It seems as though everyone has a hand in the oil distribution market today. From auto parts stores to tooling manufacturers to long-time distributors and manufacturers, industrial and automotive oils are ubiquitous. However, not all products are the same and it can be important to evaluate the industrial oil supplier before purchasing a product that may cause equipment failure or significant production downtime.
- Track Record – a purchaser should consider the track record of the distributor. How long have they been in business? Would you provide references? Would you provide contact information for long-time customers, especially if the product is going in to a critical application? How strong is your distributor financially? Most distributors will not give you such sensitive information, but if a supplier cannot pay the bills, what does that do to your business?
- Multiple Vendors – a purchaser should consider how many product lines the distributor has access to. This would help in providing the best product at the best price. In addition, access to local vendors may also be a plus. Local vendors provide competitive products at competitive prices with, perhaps, expedited service. In addition, a local vendor can custom-blend particular products for specific applications.
- Wide Range of Products – many distributors offer a wide range of products, from hydraulic fluids, way oils and gear oils to engine oils and transmission fluids to metalworking fluids and coolants, and would be able to provide “one-stop shopping” for many situations. Other items to consider would be the ability to provide equipment (i.e., fluid pumps, hoses, and regulators, oil testing services, waste disposal services, and clean-up products).
- Ability to Service the Customer – what type of delivery can the supplier provide? Are freight charges additional? Is picking up the order an option? Often, a machine operator will be working on a job and need a particular type of fluid (or a mechanic will need to change the oil in a vehicle) and pick up an empty pail in the shop. Is a will call window available for quick, last minute service?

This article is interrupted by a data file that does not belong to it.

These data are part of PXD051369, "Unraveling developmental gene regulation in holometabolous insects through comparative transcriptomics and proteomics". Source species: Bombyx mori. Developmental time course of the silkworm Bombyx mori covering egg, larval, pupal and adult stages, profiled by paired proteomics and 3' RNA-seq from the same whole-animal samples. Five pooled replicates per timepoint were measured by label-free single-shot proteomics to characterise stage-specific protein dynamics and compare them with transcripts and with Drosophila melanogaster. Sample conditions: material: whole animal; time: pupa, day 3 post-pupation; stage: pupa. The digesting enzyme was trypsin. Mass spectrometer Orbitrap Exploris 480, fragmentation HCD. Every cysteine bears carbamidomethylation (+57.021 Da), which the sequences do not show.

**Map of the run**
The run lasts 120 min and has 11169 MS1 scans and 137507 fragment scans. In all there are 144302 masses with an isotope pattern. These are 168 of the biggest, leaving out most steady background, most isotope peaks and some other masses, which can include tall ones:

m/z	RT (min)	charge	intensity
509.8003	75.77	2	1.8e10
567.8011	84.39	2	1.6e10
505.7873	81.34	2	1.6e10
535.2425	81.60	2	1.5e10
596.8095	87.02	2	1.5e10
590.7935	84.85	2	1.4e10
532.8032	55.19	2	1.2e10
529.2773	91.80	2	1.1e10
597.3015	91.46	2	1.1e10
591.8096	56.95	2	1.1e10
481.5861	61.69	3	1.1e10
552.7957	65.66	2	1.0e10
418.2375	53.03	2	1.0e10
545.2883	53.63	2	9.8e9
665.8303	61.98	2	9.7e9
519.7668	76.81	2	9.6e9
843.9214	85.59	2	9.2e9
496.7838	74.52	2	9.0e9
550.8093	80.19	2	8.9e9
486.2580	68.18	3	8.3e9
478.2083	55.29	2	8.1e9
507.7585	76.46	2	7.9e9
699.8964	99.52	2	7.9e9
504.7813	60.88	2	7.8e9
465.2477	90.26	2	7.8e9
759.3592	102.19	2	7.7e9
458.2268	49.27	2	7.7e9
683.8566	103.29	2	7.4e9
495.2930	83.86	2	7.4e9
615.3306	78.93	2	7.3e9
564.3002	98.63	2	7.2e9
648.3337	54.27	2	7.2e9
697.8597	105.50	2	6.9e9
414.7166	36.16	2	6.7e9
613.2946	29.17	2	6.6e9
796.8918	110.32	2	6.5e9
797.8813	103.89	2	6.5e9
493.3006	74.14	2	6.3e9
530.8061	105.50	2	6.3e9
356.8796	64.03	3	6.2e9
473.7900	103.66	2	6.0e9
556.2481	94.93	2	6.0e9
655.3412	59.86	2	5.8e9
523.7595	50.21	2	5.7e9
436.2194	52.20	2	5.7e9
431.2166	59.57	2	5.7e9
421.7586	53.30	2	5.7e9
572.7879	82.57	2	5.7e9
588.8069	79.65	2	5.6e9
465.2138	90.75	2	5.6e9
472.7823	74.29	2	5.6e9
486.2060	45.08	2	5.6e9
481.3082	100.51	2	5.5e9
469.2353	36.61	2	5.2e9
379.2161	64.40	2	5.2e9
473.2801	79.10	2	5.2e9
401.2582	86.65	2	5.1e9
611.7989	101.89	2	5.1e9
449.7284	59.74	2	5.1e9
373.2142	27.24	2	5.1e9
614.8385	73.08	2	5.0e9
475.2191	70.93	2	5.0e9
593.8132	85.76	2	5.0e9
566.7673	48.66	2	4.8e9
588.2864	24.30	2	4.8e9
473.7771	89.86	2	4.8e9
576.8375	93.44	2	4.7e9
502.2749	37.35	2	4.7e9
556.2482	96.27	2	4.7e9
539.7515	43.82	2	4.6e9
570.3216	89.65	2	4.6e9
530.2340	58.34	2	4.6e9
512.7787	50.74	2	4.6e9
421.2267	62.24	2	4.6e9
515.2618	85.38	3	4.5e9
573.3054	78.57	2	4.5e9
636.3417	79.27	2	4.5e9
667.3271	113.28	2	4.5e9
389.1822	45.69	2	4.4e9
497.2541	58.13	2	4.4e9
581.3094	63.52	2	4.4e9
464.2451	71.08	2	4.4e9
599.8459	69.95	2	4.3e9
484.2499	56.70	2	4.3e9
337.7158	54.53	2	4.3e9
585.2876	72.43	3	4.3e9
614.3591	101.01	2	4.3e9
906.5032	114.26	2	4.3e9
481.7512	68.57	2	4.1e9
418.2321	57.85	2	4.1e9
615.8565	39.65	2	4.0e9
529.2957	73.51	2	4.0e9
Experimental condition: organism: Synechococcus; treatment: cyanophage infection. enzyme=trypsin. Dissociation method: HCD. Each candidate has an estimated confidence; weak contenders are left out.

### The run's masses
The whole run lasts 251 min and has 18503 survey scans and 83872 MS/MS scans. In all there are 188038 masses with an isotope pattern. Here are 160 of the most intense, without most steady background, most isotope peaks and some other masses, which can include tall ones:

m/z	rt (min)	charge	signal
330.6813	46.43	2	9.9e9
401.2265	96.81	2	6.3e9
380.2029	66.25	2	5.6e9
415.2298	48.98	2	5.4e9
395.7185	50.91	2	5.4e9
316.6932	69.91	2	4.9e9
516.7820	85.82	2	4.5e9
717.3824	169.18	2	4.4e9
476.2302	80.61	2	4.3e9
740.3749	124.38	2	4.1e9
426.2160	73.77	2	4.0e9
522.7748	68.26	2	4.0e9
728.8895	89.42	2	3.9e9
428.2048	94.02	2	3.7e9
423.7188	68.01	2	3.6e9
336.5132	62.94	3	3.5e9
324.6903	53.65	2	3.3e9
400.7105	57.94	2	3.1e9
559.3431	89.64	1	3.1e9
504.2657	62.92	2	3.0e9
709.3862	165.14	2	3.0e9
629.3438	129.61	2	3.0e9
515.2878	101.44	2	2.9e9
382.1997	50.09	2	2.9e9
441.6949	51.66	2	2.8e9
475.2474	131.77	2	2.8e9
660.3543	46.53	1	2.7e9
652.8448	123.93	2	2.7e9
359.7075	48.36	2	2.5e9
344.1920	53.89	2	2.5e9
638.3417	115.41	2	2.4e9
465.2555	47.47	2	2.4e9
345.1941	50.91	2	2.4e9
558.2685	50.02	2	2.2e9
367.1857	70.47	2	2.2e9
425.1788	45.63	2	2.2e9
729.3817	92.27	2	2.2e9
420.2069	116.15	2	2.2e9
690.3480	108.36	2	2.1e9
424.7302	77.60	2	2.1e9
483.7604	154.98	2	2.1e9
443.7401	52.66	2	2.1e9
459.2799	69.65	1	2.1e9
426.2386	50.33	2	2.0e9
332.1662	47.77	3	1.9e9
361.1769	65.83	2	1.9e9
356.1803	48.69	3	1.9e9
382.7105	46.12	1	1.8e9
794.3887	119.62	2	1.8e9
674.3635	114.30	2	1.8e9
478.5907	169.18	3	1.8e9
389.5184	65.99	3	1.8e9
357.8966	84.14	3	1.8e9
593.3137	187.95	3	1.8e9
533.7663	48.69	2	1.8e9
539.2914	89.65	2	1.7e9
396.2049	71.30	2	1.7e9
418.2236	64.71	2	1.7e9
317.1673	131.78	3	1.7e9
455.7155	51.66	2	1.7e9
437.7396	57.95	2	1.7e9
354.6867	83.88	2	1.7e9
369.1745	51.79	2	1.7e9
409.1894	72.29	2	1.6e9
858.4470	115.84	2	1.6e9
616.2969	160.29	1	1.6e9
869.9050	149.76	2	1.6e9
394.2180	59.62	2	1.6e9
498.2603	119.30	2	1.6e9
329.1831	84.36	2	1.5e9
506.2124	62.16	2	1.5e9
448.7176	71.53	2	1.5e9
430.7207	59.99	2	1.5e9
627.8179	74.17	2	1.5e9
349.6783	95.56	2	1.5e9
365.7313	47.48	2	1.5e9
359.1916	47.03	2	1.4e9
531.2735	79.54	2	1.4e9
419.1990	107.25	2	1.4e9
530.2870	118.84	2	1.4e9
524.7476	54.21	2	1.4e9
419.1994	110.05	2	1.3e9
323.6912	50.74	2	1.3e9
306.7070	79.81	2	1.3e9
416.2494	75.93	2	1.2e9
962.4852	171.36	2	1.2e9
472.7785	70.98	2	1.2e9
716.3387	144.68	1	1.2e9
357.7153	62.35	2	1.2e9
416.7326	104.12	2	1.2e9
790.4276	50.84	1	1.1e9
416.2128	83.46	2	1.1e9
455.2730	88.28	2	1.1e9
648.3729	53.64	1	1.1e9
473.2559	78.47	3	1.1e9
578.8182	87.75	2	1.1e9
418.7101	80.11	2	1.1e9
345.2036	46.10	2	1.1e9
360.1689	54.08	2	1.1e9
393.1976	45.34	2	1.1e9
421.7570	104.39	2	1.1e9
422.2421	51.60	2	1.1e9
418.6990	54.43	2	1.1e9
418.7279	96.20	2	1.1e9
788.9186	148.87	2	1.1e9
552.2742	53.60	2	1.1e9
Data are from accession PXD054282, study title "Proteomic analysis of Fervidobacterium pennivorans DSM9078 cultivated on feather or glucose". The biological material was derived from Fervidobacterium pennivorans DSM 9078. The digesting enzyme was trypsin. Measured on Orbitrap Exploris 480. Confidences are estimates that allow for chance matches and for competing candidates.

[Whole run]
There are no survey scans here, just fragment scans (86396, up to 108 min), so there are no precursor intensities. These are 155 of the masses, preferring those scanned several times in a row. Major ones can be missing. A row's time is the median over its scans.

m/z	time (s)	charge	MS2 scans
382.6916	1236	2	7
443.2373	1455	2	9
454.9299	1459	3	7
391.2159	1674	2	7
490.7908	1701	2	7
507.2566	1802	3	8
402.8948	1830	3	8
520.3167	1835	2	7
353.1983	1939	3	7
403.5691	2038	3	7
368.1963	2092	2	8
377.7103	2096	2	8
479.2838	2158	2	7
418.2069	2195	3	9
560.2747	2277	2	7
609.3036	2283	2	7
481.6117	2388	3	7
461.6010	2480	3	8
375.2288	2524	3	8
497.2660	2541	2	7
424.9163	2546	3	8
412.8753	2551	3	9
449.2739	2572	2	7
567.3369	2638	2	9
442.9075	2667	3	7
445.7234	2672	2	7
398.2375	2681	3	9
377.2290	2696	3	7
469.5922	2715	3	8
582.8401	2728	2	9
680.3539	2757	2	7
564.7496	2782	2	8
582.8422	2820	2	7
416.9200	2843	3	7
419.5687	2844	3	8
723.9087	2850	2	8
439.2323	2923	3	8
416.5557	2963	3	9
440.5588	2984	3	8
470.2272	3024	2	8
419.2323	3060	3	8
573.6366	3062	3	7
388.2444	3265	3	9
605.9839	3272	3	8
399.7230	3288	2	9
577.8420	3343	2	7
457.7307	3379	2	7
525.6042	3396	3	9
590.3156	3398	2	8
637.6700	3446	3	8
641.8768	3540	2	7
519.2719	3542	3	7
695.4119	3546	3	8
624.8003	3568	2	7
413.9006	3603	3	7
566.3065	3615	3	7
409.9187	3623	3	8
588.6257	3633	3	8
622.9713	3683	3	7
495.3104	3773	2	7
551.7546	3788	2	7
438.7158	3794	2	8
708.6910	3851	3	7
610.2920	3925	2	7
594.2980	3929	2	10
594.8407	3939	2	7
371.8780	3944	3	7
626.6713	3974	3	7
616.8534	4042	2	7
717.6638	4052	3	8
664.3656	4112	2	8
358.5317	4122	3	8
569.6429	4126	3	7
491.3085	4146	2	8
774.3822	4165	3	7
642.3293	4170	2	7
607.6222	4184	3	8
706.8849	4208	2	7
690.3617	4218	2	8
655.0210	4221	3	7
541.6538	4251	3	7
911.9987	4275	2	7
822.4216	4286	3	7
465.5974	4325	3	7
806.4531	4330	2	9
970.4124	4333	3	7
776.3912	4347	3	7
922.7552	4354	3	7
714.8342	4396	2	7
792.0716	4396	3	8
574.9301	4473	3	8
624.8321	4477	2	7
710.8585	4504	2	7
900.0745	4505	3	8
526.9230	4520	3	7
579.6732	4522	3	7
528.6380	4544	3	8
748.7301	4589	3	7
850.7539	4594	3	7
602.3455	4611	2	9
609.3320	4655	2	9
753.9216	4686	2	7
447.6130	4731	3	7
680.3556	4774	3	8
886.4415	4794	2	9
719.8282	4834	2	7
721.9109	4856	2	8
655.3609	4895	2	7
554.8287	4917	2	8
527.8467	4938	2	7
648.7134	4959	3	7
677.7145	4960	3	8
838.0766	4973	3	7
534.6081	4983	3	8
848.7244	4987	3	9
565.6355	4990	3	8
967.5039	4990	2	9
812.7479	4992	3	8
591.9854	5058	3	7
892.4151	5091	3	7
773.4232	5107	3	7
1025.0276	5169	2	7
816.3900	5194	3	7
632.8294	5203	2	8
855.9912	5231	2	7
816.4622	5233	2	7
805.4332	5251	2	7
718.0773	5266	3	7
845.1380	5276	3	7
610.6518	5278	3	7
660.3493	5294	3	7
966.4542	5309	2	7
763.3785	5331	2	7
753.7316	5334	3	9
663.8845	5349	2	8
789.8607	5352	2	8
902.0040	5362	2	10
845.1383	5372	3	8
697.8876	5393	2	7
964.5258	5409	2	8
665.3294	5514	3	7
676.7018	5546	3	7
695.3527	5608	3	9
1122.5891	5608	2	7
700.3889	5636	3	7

- Knowledge of Products – oil isn’t just slippery stuff. There are several different base oils which provide for a range of operating hours. There are different additive packages for different types of oils. How much does your distributor know? How much access to help with technical questions does your distributor have? A working knowledge of product information is beneficial. In addition, for specific applications, a certain type of certification may be necessary or beneficial to the purchaser or manufacturer of a product (i.e., ISO, Society of Tribologist and Lubrication Engineers).
- Payment Options – does your industrial oil supplier accept credit cards and cash? Does your distributor allow for open accounts? How much credit is available? Is there any flexibility with regard to credit lines? A strong working relationship with your distributor may lead to less aggravation down the road should you need a change in terms or an expanded line of credit.
- Back-Up Plan – do you have another option should something happen to your distributor? Does your distributor have a back-up plan should an emergency occur? If a delivery vehicle is down for maintenance, does your distributor have a back-up plan?
- Product Specifications – do the suppliers’ products meet certain specifications that your equipment might need? For example, there are many types of motor oil on the shelves. Some are licensed, some are not. Does your equipment need the API certification? Does your transmission fluid need to meet the new GM specifications? Does your engine require a full-synthetic motor oil? Often, these designations can be critical to engine performance or warranties.
- Relationship Building – has your distributor visited your facility? Does he/she understand what you do? Can he/she provide suggestions for new or equivalent products? In today’s climate, many people wear many hats. Do you have time to make sure you have enough product on the floor to finish a job? Would your industrial oil supplier make the rounds and check your inventory of fluids? Will your distributor take away empty drums so that they don’t take up space in your shop?